• 79°

Wild turkey season opens Monday

With a youth hunt beginning today and a disabled hunt starting on Sunday, the spring turkey season is almost officially underway.

Both groups get an early start, but for everyone else, the season officially opens on Monday.

“I love deer hunting, but I really love turkey hunting,” said Selma Parks and Recreation director Elton Reece. “It’s about the only sport where the game actually talks back to you. The turkey, they’re one of the few sports that lets you know where they are.”

Reece plans to take a day of annual leave to hit the woods on Monday.

Dr. Lee Youngblood has been an avid wild turkey hunter for 53 years and is anxious to start the hunt as well.

“It can be an exciting but frustrating hunt,” said Youngblood. “This area’s looked upon as a real fine place to turkey hunt. We have a national reputation to come to Alabama if you want to find turkeys.”

Hunters should be more aware of a law that went into effect last year. Hunters are limited to five wild turkeys during the season, and they are required to carry and fill out turkey harvest forms before leaving the woods with game.

“It was not heavily enforced last year,” said Sgt. Joe Johnston of the Alabama Department of Conservation. “This year, it will be enforced with arrests and fines.”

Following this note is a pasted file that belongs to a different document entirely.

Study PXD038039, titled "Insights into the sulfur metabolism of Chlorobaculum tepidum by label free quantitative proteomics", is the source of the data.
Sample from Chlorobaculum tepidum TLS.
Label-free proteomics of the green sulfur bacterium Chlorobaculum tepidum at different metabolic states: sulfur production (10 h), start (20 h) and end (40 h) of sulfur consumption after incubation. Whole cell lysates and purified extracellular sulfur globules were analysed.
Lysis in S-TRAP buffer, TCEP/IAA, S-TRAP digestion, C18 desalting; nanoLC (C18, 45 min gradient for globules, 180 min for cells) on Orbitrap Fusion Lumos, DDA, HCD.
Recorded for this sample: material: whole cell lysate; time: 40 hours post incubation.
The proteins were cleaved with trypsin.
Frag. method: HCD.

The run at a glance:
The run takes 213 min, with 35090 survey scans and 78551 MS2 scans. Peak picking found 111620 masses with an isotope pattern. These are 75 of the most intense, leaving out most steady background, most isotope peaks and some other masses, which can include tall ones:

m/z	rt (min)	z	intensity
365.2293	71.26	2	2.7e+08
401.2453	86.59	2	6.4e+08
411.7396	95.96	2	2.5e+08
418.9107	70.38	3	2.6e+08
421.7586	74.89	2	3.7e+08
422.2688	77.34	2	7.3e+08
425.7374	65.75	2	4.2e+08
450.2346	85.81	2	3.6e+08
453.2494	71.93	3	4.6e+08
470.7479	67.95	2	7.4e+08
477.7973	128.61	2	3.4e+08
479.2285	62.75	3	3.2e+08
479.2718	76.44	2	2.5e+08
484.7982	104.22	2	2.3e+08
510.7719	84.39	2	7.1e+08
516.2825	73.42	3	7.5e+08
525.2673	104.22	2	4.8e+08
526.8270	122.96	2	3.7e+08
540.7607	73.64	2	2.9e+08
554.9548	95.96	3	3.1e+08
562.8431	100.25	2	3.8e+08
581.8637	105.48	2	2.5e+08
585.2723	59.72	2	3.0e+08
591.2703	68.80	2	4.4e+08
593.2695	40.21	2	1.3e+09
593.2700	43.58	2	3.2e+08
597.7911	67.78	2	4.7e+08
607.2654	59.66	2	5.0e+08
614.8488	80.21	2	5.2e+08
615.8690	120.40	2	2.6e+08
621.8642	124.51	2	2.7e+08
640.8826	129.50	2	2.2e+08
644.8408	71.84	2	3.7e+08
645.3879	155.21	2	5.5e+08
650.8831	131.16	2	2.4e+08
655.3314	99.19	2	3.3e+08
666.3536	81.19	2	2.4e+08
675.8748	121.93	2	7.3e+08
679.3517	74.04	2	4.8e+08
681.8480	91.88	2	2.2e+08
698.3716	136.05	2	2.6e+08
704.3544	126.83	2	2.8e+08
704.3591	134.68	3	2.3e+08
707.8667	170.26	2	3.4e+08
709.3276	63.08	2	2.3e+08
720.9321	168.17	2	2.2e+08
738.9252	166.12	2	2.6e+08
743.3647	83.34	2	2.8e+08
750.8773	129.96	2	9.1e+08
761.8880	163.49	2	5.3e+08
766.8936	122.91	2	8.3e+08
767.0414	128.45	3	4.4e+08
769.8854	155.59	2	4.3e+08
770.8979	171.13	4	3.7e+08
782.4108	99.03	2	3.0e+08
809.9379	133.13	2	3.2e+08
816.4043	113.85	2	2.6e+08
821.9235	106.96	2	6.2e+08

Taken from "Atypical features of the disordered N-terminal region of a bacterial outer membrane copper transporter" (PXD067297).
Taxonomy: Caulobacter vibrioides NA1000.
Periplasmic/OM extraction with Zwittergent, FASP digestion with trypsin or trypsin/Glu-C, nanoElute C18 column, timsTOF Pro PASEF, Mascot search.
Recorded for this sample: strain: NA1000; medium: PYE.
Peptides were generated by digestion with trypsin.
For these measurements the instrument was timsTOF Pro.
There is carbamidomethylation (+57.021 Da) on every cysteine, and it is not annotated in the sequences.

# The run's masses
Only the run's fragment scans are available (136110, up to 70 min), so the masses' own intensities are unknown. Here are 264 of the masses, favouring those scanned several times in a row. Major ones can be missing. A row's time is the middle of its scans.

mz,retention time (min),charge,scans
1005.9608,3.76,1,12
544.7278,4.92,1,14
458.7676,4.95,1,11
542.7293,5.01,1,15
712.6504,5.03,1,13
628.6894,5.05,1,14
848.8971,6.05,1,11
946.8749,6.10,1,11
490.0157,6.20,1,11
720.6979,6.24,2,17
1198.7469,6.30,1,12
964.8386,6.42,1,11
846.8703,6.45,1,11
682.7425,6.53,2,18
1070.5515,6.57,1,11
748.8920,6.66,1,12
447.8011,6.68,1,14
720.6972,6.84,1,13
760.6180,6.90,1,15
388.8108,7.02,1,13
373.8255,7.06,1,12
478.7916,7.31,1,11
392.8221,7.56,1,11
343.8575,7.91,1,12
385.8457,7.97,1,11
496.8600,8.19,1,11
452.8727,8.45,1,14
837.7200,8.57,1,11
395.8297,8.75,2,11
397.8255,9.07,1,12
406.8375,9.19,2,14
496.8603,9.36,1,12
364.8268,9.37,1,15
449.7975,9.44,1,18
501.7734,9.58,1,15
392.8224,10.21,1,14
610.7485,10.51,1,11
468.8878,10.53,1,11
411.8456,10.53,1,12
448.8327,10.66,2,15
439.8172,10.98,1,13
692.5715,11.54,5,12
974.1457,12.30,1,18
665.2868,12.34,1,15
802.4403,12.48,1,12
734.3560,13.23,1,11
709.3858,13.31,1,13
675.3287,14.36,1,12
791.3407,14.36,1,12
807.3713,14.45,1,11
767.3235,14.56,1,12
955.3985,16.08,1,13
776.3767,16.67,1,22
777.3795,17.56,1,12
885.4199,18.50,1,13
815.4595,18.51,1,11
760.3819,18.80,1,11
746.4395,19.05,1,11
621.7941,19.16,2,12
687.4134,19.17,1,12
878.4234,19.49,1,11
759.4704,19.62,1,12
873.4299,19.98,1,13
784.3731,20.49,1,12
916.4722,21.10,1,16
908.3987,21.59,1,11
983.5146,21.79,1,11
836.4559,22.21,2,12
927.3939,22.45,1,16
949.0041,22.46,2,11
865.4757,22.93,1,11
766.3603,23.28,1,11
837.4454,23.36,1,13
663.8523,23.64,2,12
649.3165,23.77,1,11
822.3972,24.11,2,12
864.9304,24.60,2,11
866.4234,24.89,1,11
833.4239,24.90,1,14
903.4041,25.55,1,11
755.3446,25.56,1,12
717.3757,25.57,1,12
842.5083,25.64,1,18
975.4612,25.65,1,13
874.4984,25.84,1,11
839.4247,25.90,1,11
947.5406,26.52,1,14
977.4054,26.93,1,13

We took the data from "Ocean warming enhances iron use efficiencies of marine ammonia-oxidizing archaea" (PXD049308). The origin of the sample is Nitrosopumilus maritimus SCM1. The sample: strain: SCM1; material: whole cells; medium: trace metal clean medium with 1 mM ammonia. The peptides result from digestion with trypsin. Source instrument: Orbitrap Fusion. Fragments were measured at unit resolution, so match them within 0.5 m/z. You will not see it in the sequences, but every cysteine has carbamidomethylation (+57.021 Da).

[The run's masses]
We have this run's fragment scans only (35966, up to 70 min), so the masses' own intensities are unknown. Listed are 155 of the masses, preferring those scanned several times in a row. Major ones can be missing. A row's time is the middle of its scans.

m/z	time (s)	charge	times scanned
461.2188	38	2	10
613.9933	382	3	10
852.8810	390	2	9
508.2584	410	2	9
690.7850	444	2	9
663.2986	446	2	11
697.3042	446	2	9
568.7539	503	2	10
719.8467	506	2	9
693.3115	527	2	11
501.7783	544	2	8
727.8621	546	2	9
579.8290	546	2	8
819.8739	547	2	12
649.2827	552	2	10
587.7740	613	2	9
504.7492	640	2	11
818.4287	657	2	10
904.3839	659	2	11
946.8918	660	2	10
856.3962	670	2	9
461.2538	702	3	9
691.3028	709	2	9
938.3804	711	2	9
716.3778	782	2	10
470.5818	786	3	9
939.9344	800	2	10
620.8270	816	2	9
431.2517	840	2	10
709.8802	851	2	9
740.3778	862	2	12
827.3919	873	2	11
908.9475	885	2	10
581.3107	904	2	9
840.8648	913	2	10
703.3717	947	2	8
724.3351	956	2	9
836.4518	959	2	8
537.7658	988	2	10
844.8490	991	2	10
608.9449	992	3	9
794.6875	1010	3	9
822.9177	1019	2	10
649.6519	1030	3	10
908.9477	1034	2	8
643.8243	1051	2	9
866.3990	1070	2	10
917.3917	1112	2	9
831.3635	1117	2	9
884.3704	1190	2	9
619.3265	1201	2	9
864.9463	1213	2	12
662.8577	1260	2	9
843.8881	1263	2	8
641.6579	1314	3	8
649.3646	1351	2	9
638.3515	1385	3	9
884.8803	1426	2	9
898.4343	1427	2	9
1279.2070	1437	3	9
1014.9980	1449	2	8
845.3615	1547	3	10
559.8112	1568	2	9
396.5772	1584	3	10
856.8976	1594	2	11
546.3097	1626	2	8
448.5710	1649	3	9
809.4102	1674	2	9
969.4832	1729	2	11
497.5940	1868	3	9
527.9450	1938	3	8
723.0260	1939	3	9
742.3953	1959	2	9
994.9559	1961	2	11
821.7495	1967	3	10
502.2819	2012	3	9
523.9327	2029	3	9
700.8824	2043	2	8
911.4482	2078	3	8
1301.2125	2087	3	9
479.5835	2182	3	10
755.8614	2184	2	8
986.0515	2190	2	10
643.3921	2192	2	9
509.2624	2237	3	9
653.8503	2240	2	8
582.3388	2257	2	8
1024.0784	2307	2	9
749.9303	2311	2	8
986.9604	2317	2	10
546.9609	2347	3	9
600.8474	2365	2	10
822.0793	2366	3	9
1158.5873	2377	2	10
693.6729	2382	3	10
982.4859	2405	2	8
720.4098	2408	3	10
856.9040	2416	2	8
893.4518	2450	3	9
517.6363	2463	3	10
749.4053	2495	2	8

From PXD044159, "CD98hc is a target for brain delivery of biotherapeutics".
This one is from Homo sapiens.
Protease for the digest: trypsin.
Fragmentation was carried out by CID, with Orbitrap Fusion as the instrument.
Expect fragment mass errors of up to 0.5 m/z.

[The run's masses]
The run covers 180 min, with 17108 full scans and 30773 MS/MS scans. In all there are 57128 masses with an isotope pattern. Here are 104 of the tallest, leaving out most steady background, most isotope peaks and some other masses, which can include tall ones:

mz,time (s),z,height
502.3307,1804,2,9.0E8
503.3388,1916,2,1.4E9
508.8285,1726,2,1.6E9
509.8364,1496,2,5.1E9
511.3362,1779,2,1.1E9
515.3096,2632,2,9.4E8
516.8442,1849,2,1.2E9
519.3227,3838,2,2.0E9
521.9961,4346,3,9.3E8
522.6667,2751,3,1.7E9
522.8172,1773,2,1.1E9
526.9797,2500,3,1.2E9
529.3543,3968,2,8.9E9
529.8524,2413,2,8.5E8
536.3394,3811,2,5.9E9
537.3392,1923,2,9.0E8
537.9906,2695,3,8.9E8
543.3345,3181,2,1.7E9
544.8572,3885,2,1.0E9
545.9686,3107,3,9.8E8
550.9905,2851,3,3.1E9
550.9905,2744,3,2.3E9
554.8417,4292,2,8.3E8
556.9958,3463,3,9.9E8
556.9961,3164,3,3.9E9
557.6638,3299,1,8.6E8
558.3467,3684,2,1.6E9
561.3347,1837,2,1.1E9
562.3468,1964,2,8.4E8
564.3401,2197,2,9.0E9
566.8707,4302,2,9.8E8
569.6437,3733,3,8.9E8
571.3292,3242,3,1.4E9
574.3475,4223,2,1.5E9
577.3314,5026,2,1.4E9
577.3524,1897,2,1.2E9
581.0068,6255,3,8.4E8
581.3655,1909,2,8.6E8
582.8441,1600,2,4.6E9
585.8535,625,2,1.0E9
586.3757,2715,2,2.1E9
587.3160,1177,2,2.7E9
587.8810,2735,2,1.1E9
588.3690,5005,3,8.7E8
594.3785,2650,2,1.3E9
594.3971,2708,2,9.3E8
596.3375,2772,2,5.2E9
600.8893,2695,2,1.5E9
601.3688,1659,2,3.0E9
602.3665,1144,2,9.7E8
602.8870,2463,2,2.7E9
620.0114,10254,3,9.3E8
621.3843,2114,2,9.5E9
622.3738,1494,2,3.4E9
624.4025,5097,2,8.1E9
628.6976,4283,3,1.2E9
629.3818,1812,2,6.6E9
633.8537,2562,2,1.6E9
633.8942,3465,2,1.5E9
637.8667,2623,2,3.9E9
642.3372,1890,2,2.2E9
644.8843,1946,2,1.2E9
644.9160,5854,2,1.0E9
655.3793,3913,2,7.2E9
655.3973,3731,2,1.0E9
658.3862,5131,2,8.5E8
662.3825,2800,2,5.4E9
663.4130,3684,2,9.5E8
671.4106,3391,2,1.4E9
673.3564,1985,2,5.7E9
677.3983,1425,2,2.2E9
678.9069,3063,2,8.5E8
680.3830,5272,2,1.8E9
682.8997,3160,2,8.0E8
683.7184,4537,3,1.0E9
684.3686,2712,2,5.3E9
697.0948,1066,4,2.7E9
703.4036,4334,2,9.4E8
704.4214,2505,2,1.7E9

Johnson also placed a heavy emphasis on safety in light of differences between deer and turkey season. Hunters are not required to wear orange vests in turkey season, and most will be in full camouflage.

The National Wild Turkey Federation’s clothing checklist suggests a number of camouflage necessities, including pants, jacket, paint, makeup, socks and a face net. Hunters will need to be well concealed, and they will be out a few hundred dollars if it is their first hunt.

“I would never divulge that information,” Youngblood jokingly said about the price of camouflage clothing. “My wife would kill me.”

Though bagging a turkey or two is the goal of the spring turkey season, leaving empty-handed is not necessarily the end of the world.

“It’s just a great sport. You’re out in the spring, the dogwoods are blooming,” said Reece. “The kill is minor compared to the other advantages